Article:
Statistics from Altmetric.com
If you wish to reuse any or all of this article please use the link below which will take you to the Copyright Clearance Center’s RightsLink service. You will be able to get a quick price and instant permission to reuse the content in many different ways.
Aortic stenosis (AS) has become the most frequent valvar heart disease and the most frequent cardiovascular disease after hypertension and coronary artery disease in Europe and North America. It primarily presents as calcific AS in adults of advanced age. The prevalence in the population older than 65 years has been reported between 2–7% and aortic sclerosis, the precursor of AS, has been found in 25%.1 Considering this high prevalence and the poor outcome of AS without cardiac surgery, this disease has definitely become a major health problem.
Besides calcific AS, the second most frequent aetiology which dominates in the younger age group is congenital AS, whereas rheumatic AS has become very rare in developed countries. Among patients with calcific AS, bicuspid valves are very common in those presenting in their 70s and 80s, whereas tricuspid valves become more common in octogenarians.
Proper physical examination remains essential in AS. It is the characteristic systolic murmur that draws attention and guides further diagnostic workup in the right direction. Doppler echocardiography is the ideal tool to confirm diagnosis and quantify AS by calculating pressure gradients and valve area, although the technique remains investigator dependent requiring special skill and experience. Heart catheterisation is mostly restricted to preoperative evaluation of coronary arteries rather than for evaluation of the valve lesion itself.
During a long latent period with increasing outflow tract obstruction, which results in increasing left ventricular pressure load, patients remain asymptomatic and acute complications are rare. However, as soon as symptoms such as exertional dyspnoea, angina, or dizziness and syncope occur, outcome becomes dismal. Average survival after the onset of symptoms has been reported to be less than 2–3 years.2 In this situation, valve replacement not only results in dramatic symptomatic improvement but also in good long term survival.2 This holds true even for patients with already reduced left ventricular function, as long as functional impairment is indeed caused by AS. Thus, there is general agreement that urgent surgery must be strongly recommended in symptomatic patients.3,4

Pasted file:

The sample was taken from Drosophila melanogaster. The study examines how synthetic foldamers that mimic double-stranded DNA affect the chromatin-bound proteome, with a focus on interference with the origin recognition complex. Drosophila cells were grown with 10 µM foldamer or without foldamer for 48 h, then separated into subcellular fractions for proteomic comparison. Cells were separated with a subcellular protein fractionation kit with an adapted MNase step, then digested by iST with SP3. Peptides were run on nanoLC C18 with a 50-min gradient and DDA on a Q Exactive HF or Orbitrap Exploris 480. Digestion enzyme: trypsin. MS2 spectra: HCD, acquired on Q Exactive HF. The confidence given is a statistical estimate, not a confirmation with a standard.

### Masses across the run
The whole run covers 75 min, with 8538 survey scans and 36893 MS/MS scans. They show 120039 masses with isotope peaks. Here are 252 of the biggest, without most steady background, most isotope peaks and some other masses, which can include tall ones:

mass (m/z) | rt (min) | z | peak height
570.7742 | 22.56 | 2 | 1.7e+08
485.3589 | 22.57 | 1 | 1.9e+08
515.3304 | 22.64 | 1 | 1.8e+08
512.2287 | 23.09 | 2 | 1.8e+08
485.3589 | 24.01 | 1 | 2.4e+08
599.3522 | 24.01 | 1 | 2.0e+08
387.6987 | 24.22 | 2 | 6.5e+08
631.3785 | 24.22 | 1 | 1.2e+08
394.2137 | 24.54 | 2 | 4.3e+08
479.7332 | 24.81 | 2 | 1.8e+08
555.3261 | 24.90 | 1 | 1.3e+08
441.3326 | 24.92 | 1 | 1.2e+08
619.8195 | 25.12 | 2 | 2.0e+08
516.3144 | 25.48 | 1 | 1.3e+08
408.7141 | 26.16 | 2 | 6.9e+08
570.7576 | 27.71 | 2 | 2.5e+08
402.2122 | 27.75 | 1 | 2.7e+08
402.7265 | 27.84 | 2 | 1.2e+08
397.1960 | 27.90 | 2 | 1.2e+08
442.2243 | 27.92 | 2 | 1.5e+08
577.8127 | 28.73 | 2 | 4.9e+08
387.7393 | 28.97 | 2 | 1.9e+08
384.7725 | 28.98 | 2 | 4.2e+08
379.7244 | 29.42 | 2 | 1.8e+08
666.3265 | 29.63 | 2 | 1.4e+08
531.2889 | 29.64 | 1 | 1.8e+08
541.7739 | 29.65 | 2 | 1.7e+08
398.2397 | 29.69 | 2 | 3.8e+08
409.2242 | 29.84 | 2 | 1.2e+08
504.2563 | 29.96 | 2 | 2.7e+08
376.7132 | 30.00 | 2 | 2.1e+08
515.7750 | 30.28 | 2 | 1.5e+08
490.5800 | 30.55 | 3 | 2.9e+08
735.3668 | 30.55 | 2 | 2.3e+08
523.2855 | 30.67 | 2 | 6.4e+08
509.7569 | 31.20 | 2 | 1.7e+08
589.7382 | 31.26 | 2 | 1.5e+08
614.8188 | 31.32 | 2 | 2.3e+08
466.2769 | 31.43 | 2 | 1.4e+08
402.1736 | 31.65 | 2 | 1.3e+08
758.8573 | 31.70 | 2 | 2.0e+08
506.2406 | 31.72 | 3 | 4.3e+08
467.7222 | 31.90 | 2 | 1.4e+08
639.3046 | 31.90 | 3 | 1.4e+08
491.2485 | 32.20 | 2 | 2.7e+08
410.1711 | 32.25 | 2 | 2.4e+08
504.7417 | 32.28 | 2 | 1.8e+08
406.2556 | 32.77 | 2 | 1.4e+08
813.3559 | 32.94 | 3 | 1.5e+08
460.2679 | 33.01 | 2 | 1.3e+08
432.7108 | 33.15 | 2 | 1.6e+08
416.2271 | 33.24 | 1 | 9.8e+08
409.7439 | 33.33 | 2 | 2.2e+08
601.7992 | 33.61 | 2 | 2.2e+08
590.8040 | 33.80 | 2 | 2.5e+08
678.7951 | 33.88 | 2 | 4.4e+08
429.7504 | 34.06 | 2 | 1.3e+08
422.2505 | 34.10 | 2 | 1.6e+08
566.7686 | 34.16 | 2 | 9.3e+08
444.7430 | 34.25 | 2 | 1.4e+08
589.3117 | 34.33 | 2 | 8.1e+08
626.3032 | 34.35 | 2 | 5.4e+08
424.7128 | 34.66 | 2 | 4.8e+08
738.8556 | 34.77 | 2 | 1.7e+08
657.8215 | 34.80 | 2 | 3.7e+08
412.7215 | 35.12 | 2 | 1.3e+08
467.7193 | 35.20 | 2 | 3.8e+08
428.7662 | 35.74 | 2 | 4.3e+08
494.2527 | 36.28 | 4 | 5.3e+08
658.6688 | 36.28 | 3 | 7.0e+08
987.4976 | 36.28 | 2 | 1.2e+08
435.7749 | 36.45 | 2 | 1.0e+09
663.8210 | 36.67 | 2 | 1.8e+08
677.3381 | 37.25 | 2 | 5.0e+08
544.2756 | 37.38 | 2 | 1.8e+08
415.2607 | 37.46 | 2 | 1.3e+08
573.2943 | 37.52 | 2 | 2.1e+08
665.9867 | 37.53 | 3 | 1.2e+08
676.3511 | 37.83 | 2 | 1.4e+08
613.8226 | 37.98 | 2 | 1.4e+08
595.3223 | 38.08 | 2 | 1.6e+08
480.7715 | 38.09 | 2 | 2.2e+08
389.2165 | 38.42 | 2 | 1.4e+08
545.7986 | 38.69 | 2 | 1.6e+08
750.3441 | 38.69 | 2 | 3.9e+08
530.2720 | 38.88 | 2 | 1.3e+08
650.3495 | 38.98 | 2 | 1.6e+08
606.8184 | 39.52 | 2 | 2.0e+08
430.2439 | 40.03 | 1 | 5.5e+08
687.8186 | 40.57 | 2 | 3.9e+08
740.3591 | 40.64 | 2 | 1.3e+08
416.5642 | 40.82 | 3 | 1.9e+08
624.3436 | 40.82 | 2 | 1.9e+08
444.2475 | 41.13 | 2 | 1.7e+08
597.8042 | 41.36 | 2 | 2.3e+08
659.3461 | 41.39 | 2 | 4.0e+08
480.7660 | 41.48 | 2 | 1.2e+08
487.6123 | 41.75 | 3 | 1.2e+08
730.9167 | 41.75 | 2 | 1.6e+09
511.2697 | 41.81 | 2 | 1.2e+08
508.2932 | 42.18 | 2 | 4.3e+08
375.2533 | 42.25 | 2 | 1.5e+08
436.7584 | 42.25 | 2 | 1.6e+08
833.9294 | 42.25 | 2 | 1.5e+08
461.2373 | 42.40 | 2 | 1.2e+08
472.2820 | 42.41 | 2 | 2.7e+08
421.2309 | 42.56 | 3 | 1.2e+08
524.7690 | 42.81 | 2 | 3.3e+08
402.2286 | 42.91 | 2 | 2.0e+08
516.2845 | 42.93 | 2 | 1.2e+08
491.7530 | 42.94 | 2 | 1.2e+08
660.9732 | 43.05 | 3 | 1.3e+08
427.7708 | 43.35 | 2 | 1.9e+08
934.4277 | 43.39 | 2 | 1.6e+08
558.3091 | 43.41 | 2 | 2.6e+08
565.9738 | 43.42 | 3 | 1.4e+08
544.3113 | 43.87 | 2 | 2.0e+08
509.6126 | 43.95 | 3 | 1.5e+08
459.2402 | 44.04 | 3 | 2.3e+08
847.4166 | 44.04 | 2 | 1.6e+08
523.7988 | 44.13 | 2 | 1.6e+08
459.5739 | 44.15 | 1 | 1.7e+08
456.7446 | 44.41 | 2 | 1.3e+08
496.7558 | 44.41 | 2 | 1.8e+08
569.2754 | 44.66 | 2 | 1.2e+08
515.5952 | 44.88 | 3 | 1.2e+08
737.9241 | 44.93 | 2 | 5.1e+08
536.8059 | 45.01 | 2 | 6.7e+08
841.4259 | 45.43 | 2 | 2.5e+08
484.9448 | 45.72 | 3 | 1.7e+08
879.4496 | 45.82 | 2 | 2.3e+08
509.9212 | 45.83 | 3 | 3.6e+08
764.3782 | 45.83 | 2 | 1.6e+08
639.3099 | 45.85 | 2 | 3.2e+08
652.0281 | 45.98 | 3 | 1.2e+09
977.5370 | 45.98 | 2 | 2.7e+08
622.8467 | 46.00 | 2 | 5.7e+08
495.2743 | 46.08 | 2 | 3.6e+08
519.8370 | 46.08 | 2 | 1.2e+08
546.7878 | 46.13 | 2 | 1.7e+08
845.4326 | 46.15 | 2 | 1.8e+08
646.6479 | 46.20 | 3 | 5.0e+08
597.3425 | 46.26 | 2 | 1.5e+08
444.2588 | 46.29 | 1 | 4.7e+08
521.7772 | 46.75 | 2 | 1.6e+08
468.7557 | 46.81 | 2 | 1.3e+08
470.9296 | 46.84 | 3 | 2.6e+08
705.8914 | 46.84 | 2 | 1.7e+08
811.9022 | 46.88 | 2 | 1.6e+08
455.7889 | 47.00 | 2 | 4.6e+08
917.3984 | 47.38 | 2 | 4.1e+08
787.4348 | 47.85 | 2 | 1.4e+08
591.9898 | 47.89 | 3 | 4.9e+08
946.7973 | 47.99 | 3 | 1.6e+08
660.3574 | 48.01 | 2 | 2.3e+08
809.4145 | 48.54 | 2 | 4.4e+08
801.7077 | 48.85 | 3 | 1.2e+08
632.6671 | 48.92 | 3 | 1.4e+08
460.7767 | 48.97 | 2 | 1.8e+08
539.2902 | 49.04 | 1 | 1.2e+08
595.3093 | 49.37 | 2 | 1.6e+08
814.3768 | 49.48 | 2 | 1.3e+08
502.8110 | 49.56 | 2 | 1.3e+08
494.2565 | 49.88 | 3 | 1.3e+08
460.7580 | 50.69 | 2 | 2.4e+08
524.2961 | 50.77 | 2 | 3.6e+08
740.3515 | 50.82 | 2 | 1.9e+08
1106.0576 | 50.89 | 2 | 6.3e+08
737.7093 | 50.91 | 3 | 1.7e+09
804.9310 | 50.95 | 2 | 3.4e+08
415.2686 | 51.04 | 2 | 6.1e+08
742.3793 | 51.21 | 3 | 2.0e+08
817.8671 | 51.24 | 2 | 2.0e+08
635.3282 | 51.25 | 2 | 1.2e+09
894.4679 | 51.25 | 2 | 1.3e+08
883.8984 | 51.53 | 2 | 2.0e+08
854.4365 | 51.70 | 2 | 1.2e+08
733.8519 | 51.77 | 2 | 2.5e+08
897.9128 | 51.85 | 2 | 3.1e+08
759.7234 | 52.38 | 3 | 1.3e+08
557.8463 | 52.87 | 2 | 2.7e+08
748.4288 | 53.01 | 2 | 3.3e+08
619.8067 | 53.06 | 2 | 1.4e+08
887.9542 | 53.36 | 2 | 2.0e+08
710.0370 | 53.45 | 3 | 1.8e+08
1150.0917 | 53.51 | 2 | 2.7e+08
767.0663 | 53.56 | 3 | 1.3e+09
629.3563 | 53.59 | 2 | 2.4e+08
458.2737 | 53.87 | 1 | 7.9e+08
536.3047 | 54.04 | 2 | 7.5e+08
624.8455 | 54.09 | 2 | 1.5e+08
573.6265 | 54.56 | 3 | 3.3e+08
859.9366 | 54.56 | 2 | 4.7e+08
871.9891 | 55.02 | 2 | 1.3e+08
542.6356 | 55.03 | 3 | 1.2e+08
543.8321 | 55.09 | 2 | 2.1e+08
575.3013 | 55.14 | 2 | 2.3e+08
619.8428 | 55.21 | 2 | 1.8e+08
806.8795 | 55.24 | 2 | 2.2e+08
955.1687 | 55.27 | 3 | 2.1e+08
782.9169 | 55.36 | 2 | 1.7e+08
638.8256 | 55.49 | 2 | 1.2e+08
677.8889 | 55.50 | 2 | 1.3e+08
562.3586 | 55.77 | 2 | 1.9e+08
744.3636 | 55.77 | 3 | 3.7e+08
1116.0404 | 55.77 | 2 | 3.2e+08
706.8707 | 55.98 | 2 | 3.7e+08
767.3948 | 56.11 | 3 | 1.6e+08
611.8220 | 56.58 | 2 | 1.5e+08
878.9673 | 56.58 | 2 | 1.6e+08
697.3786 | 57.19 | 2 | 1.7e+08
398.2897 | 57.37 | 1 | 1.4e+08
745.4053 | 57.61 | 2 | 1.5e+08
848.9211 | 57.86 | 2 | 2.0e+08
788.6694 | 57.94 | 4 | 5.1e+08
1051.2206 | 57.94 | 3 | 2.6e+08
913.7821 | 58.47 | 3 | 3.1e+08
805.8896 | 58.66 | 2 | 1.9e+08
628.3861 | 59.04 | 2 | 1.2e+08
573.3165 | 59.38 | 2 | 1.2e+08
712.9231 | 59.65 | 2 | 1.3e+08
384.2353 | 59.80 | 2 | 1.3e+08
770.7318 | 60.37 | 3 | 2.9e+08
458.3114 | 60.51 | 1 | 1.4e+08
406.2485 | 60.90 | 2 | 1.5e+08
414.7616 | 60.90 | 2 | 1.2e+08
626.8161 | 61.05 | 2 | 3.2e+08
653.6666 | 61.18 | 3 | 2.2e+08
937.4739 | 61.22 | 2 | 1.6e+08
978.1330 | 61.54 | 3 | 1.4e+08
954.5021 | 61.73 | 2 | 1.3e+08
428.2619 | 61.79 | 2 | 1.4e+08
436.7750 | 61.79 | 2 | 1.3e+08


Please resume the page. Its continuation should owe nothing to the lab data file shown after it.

This article primarily addresses two controversial issues on which current research efforts focus in particular: (1) the pathogenesis of calcific AS and possible ways to halt progression to severe symptomatic AS; and (2) the question of whether and when to operate on asymptomatic, haemodynamically severe AS.
PATHOGENESIS OF CALCIFIC AORTIC STENOSIS AND PREVENTION OF PROGRESSION
Calcific AS is a chronic progressive disease, starting with thickening and calcification of valve cusps without haemodynamic significance (that is, aortic sclerosis) and eventually ending in heavily calcified stiff cusps causing severe valve stenosis. The progression from aortic sclerosis, which can already easily be detected by echocardiography or computed tomography, to haemodynamically severe AS takes many years. Thus, we are faced with the rather unique situation in valvar heart disease that the disorder can be diagnosed at an early stage, offering the chance of interfering with its further progression to a clinically relevant valve problem. While calcific aortic valve disease was until recently considered a degenerative and unmodifiable process basically induced by long lasting mechanical stress, histopathologic studies have made it clear that it is an active process sharing a number of similarities with atherosclerosis.5 Inflammation, lipid infiltration, dystrophic calcification, ossification, platelet deposition, and endothelial dysfunction have been observed in both diseases and hypercholesterolaemia, raised lipoprotein Lp(a), smoking, hypertension, and diabetes have been reported to be common risk factors for both of them.5 Thus, modification of atherosclerotic risk factors may slow progression of aortic valve calcification. In addition, the renin–angiotensin system—which has been shown to play a role in atherosclerosis—may also be important in the pathogenesis of calcific AS.5,6 Thus, drugs that interfere with this system may have the potential for delaying disease progression.